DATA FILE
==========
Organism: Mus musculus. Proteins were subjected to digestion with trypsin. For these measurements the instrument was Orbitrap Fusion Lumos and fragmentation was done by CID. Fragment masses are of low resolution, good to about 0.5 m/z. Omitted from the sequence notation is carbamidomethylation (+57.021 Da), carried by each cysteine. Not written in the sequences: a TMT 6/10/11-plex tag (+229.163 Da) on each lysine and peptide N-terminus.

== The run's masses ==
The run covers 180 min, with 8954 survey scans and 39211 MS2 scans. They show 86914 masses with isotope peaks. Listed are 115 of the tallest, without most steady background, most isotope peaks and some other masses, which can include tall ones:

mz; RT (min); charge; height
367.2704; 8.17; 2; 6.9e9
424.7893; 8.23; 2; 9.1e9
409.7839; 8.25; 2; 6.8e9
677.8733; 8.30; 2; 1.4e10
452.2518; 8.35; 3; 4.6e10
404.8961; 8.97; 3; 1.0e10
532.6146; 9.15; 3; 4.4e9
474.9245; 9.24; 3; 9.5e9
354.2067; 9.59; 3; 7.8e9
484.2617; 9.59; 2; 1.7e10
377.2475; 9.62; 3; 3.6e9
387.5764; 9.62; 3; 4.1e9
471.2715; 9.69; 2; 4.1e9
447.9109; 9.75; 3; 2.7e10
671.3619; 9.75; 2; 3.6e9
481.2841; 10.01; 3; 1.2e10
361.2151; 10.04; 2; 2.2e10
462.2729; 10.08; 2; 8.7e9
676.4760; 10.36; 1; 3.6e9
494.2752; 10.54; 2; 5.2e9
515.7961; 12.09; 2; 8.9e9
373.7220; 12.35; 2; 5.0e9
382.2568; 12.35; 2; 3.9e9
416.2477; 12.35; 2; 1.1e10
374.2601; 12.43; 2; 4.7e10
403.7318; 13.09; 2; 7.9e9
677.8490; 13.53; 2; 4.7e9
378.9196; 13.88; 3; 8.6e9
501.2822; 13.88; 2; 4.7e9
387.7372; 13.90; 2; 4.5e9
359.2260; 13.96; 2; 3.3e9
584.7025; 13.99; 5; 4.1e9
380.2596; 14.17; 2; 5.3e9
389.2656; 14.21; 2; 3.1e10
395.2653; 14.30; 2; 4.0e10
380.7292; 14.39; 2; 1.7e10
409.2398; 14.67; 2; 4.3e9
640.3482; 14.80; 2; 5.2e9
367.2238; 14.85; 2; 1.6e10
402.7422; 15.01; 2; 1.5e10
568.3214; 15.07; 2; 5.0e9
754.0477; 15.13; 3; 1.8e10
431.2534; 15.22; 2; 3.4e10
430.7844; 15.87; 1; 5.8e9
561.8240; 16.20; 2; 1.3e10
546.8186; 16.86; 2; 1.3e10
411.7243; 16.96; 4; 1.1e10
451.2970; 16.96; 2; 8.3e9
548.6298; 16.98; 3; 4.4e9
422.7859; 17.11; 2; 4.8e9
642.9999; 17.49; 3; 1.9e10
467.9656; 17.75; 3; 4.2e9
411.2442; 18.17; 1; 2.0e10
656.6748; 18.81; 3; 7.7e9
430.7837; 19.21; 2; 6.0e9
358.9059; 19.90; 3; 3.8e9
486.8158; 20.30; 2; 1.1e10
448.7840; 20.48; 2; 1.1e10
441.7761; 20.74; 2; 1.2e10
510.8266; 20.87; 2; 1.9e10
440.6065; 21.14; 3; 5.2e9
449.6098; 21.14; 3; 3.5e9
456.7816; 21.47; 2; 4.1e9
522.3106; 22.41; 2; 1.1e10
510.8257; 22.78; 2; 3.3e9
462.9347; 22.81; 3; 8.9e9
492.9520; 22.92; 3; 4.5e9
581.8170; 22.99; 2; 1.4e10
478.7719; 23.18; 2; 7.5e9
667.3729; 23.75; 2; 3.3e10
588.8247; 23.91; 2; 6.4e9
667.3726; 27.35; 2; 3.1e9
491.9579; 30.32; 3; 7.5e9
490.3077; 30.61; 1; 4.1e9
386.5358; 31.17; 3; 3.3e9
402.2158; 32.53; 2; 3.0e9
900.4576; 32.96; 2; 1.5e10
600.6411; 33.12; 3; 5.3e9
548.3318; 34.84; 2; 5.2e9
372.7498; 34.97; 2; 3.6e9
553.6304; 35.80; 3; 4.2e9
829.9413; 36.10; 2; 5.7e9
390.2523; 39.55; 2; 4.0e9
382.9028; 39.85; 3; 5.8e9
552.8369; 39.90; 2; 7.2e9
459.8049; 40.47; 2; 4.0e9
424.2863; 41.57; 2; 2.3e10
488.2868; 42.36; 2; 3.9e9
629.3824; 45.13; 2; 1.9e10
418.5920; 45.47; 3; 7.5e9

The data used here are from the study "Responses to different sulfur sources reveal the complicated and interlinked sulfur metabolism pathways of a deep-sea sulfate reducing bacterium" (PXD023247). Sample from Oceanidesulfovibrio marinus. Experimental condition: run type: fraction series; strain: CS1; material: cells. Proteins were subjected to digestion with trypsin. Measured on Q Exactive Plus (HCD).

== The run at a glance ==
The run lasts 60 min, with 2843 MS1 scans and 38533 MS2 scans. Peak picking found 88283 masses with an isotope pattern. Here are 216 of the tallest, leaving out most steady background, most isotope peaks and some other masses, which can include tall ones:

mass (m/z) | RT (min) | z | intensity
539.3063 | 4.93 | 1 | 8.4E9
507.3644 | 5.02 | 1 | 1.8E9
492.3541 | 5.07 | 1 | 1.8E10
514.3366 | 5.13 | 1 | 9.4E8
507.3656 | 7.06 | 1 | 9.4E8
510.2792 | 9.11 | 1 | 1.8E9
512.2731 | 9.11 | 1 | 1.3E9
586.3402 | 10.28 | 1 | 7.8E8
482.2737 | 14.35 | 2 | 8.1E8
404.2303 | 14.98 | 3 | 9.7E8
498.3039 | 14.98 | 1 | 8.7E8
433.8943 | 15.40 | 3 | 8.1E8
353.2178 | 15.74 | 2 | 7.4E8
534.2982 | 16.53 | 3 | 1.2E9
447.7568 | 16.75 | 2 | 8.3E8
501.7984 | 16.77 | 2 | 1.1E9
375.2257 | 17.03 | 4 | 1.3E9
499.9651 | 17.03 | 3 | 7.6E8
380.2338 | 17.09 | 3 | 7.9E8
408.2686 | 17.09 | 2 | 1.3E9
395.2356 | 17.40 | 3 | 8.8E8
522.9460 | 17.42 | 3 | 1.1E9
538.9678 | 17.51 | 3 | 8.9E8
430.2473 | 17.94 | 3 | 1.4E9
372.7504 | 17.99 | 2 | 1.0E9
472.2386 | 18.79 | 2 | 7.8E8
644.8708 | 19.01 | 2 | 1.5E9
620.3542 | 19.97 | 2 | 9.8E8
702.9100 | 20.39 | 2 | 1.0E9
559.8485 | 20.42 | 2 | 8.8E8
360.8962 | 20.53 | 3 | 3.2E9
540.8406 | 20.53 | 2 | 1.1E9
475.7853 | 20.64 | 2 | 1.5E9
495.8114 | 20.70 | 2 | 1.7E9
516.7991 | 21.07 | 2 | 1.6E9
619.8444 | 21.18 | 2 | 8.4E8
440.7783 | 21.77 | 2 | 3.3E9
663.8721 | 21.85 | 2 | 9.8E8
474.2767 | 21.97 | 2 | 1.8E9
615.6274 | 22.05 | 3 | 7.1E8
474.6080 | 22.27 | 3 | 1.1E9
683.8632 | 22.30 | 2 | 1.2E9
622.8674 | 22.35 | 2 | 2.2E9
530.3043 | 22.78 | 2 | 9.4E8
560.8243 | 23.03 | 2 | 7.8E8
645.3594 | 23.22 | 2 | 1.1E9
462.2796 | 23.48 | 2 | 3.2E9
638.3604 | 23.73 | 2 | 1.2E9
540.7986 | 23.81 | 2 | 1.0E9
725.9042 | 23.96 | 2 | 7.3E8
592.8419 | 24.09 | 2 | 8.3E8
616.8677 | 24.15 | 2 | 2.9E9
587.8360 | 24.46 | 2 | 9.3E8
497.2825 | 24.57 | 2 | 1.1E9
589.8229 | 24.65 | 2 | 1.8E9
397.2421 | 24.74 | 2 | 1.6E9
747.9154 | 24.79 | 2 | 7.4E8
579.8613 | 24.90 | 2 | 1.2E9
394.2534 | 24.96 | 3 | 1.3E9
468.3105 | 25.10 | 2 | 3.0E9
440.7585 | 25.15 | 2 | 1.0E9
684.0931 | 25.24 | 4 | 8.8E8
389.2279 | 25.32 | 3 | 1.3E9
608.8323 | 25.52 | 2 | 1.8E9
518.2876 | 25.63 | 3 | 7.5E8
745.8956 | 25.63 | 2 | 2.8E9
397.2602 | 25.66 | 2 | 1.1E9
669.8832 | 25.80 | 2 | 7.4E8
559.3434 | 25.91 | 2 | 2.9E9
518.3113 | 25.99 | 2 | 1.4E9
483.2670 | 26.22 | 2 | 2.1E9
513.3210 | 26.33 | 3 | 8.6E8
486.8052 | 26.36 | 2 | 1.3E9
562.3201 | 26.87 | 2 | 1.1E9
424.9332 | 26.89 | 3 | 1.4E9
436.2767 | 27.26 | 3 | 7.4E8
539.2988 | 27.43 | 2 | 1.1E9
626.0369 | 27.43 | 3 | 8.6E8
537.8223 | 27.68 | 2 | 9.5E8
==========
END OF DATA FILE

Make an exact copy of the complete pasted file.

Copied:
Organism: Mus musculus. Proteins were subjected to digestion with trypsin. For these measurements the instrument was Orbitrap Fusion Lumos and fragmentation was done by CID. Fragment masses are of low resolution, good to about 0.5 m/z. Omitted from the sequence notation is carbamidomethylation (+57.021 Da), carried by each cysteine. Not written in the sequences: a TMT 6/10/11-plex tag (+229.163 Da) on each lysine and peptide N-terminus.

== The run's masses ==
The run covers 180 min, with 8954 survey scans and 39211 MS2 scans. They show 86914 masses with isotope peaks. Listed are 115 of the tallest, without most steady background, most isotope peaks and some other masses, which can include tall ones:

mz; RT (min); charge; height
367.2704; 8.17; 2; 6.9e9
424.7893; 8.23; 2; 9.1e9
409.7839; 8.25; 2; 6.8e9
677.8733; 8.30; 2; 1.4e10
452.2518; 8.35; 3; 4.6e10
404.8961; 8.97; 3; 1.0e10
532.6146; 9.15; 3; 4.4e9
474.9245; 9.24; 3; 9.5e9
354.2067; 9.59; 3; 7.8e9
484.2617; 9.59; 2; 1.7e10
377.2475; 9.62; 3; 3.6e9
387.5764; 9.62; 3; 4.1e9
471.2715; 9.69; 2; 4.1e9
447.9109; 9.75; 3; 2.7e10
671.3619; 9.75; 2; 3.6e9
481.2841; 10.01; 3; 1.2e10
361.2151; 10.04; 2; 2.2e10
462.2729; 10.08; 2; 8.7e9
676.4760; 10.36; 1; 3.6e9
494.2752; 10.54; 2; 5.2e9
515.7961; 12.09; 2; 8.9e9
373.7220; 12.35; 2; 5.0e9
382.2568; 12.35; 2; 3.9e9
416.2477; 12.35; 2; 1.1e10
374.2601; 12.43; 2; 4.7e10
403.7318; 13.09; 2; 7.9e9
677.8490; 13.53; 2; 4.7e9
378.9196; 13.88; 3; 8.6e9
501.2822; 13.88; 2; 4.7e9
387.7372; 13.90; 2; 4.5e9
359.2260; 13.96; 2; 3.3e9
584.7025; 13.99; 5; 4.1e9
380.2596; 14.17; 2; 5.3e9
389.2656; 14.21; 2; 3.1e10
395.2653; 14.30; 2; 4.0e10
380.7292; 14.39; 2; 1.7e10
409.2398; 14.67; 2; 4.3e9
640.3482; 14.80; 2; 5.2e9
367.2238; 14.85; 2; 1.6e10
402.7422; 15.01; 2; 1.5e10
568.3214; 15.07; 2; 5.0e9
754.0477; 15.13; 3; 1.8e10
431.2534; 15.22; 2; 3.4e10
430.7844; 15.87; 1; 5.8e9
561.8240; 16.20; 2; 1.3e10
546.8186; 16.86; 2; 1.3e10
411.7243; 16.96; 4; 1.1e10
451.2970; 16.96; 2; 8.3e9
548.6298; 16.98; 3; 4.4e9
422.7859; 17.11; 2; 4.8e9
642.9999; 17.49; 3; 1.9e10
467.9656; 17.75; 3; 4.2e9
411.2442; 18.17; 1; 2.0e10
656.6748; 18.81; 3; 7.7e9
430.7837; 19.21; 2; 6.0e9
358.9059; 19.90; 3; 3.8e9
486.8158; 20.30; 2; 1.1e10
448.7840; 20.48; 2; 1.1e10
441.7761; 20.74; 2; 1.2e10
510.8266; 20.87; 2; 1.9e10
440.6065; 21.14; 3; 5.2e9
449.6098; 21.14; 3; 3.5e9
456.7816; 21.47; 2; 4.1e9
522.3106; 22.41; 2; 1.1e10
510.8257; 22.78; 2; 3.3e9
462.9347; 22.81; 3; 8.9e9
492.9520; 22.92; 3; 4.5e9
581.8170; 22.99; 2; 1.4e10
478.7719; 23.18; 2; 7.5e9
667.3729; 23.75; 2; 3.3e10
588.8247; 23.91; 2; 6.4e9
667.3726; 27.35; 2; 3.1e9
491.9579; 30.32; 3; 7.5e9
490.3077; 30.61; 1; 4.1e9
386.5358; 31.17; 3; 3.3e9
402.2158; 32.53; 2; 3.0e9
900.4576; 32.96; 2; 1.5e10
600.6411; 33.12; 3; 5.3e9
548.3318; 34.84; 2; 5.2e9
372.7498; 34.97; 2; 3.6e9
553.6304; 35.80; 3; 4.2e9
829.9413; 36.10; 2; 5.7e9
390.2523; 39.55; 2; 4.0e9
382.9028; 39.85; 3; 5.8e9
552.8369; 39.90; 2; 7.2e9
459.8049; 40.47; 2; 4.0e9
424.2863; 41.57; 2; 2.3e10
488.2868; 42.36; 2; 3.9e9
629.3824; 45.13; 2; 1.9e10
418.5920; 45.47; 3; 7.5e9

The data used here are from the study "Responses to different sulfur sources reveal the complicated and interlinked sulfur metabolism pathways of a deep-sea sulfate reducing bacterium" (PXD023247). Sample from Oceanidesulfovibrio marinus. Experimental condition: run type: fraction series; strain: CS1; material: cells. Proteins were subjected to digestion with trypsin. Measured on Q Exactive Plus (HCD).

== The run at a glance ==
The run lasts 60 min, with 2843 MS1 scans and 38533 MS2 scans. Peak picking found 88283 masses with an isotope pattern. Here are 216 of the tallest, leaving out most steady background, most isotope peaks and some other masses, which can include tall ones:

mass (m/z) | RT (min) | z | intensity
539.3063 | 4.93 | 1 | 8.4E9
507.3644 | 5.02 | 1 | 1.8E9
492.3541 | 5.07 | 1 | 1.8E10
514.3366 | 5.13 | 1 | 9.4E8
507.3656 | 7.06 | 1 | 9.4E8
510.2792 | 9.11 | 1 | 1.8E9
512.2731 | 9.11 | 1 | 1.3E9
586.3402 | 10.28 | 1 | 7.8E8
482.2737 | 14.35 | 2 | 8.1E8
404.2303 | 14.98 | 3 | 9.7E8
498.3039 | 14.98 | 1 | 8.7E8
433.8943 | 15.40 | 3 | 8.1E8
353.2178 | 15.74 | 2 | 7.4E8
534.2982 | 16.53 | 3 | 1.2E9
447.7568 | 16.75 | 2 | 8.3E8
501.7984 | 16.77 | 2 | 1.1E9
375.2257 | 17.03 | 4 | 1.3E9
499.9651 | 17.03 | 3 | 7.6E8
380.2338 | 17.09 | 3 | 7.9E8
408.2686 | 17.09 | 2 | 1.3E9
395.2356 | 17.40 | 3 | 8.8E8
522.9460 | 17.42 | 3 | 1.1E9
538.9678 | 17.51 | 3 | 8.9E8
430.2473 | 17.94 | 3 | 1.4E9
372.7504 | 17.99 | 2 | 1.0E9
472.2386 | 18.79 | 2 | 7.8E8
644.8708 | 19.01 | 2 | 1.5E9
620.3542 | 19.97 | 2 | 9.8E8
702.9100 | 20.39 | 2 | 1.0E9
559.8485 | 20.42 | 2 | 8.8E8
360.8962 | 20.53 | 3 | 3.2E9
540.8406 | 20.53 | 2 | 1.1E9
475.7853 | 20.64 | 2 | 1.5E9
495.8114 | 20.70 | 2 | 1.7E9
516.7991 | 21.07 | 2 | 1.6E9
619.8444 | 21.18 | 2 | 8.4E8
440.7783 | 21.77 | 2 | 3.3E9
663.8721 | 21.85 | 2 | 9.8E8
474.2767 | 21.97 | 2 | 1.8E9
615.6274 | 22.05 | 3 | 7.1E8
474.6080 | 22.27 | 3 | 1.1E9
683.8632 | 22.30 | 2 | 1.2E9
622.8674 | 22.35 | 2 | 2.2E9
530.3043 | 22.78 | 2 | 9.4E8
560.8243 | 23.03 | 2 | 7.8E8
645.3594 | 23.22 | 2 | 1.1E9
462.2796 | 23.48 | 2 | 3.2E9
638.3604 | 23.73 | 2 | 1.2E9
540.7986 | 23.81 | 2 | 1.0E9
725.9042 | 23.96 | 2 | 7.3E8
592.8419 | 24.09 | 2 | 8.3E8
616.8677 | 24.15 | 2 | 2.9E9
587.8360 | 24.46 | 2 | 9.3E8
497.2825 | 24.57 | 2 | 1.1E9
589.8229 | 24.65 | 2 | 1.8E9
397.2421 | 24.74 | 2 | 1.6E9
747.9154 | 24.79 | 2 | 7.4E8
579.8613 | 24.90 | 2 | 1.2E9
394.2534 | 24.96 | 3 | 1.3E9
468.3105 | 25.10 | 2 | 3.0E9
440.7585 | 25.15 | 2 | 1.0E9
684.0931 | 25.24 | 4 | 8.8E8
389.2279 | 25.32 | 3 | 1.3E9
608.8323 | 25.52 | 2 | 1.8E9
518.2876 | 25.63 | 3 | 7.5E8
745.8956 | 25.63 | 2 | 2.8E9
397.2602 | 25.66 | 2 | 1.1E9
669.8832 | 25.80 | 2 | 7.4E8
559.3434 | 25.91 | 2 | 2.9E9
518.3113 | 25.99 | 2 | 1.4E9
483.2670 | 26.22 | 2 | 2.1E9
513.3210 | 26.33 | 3 | 8.6E8
486.8052 | 26.36 | 2 | 1.3E9
562.3201 | 26.87 | 2 | 1.1E9
424.9332 | 26.89 | 3 | 1.4E9
436.2767 | 27.26 | 3 | 7.4E8
539.2988 | 27.43 | 2 | 1.1E9
626.0369 | 27.43 | 3 | 8.6E8
537.8223 | 27.68 | 2 | 9.5E8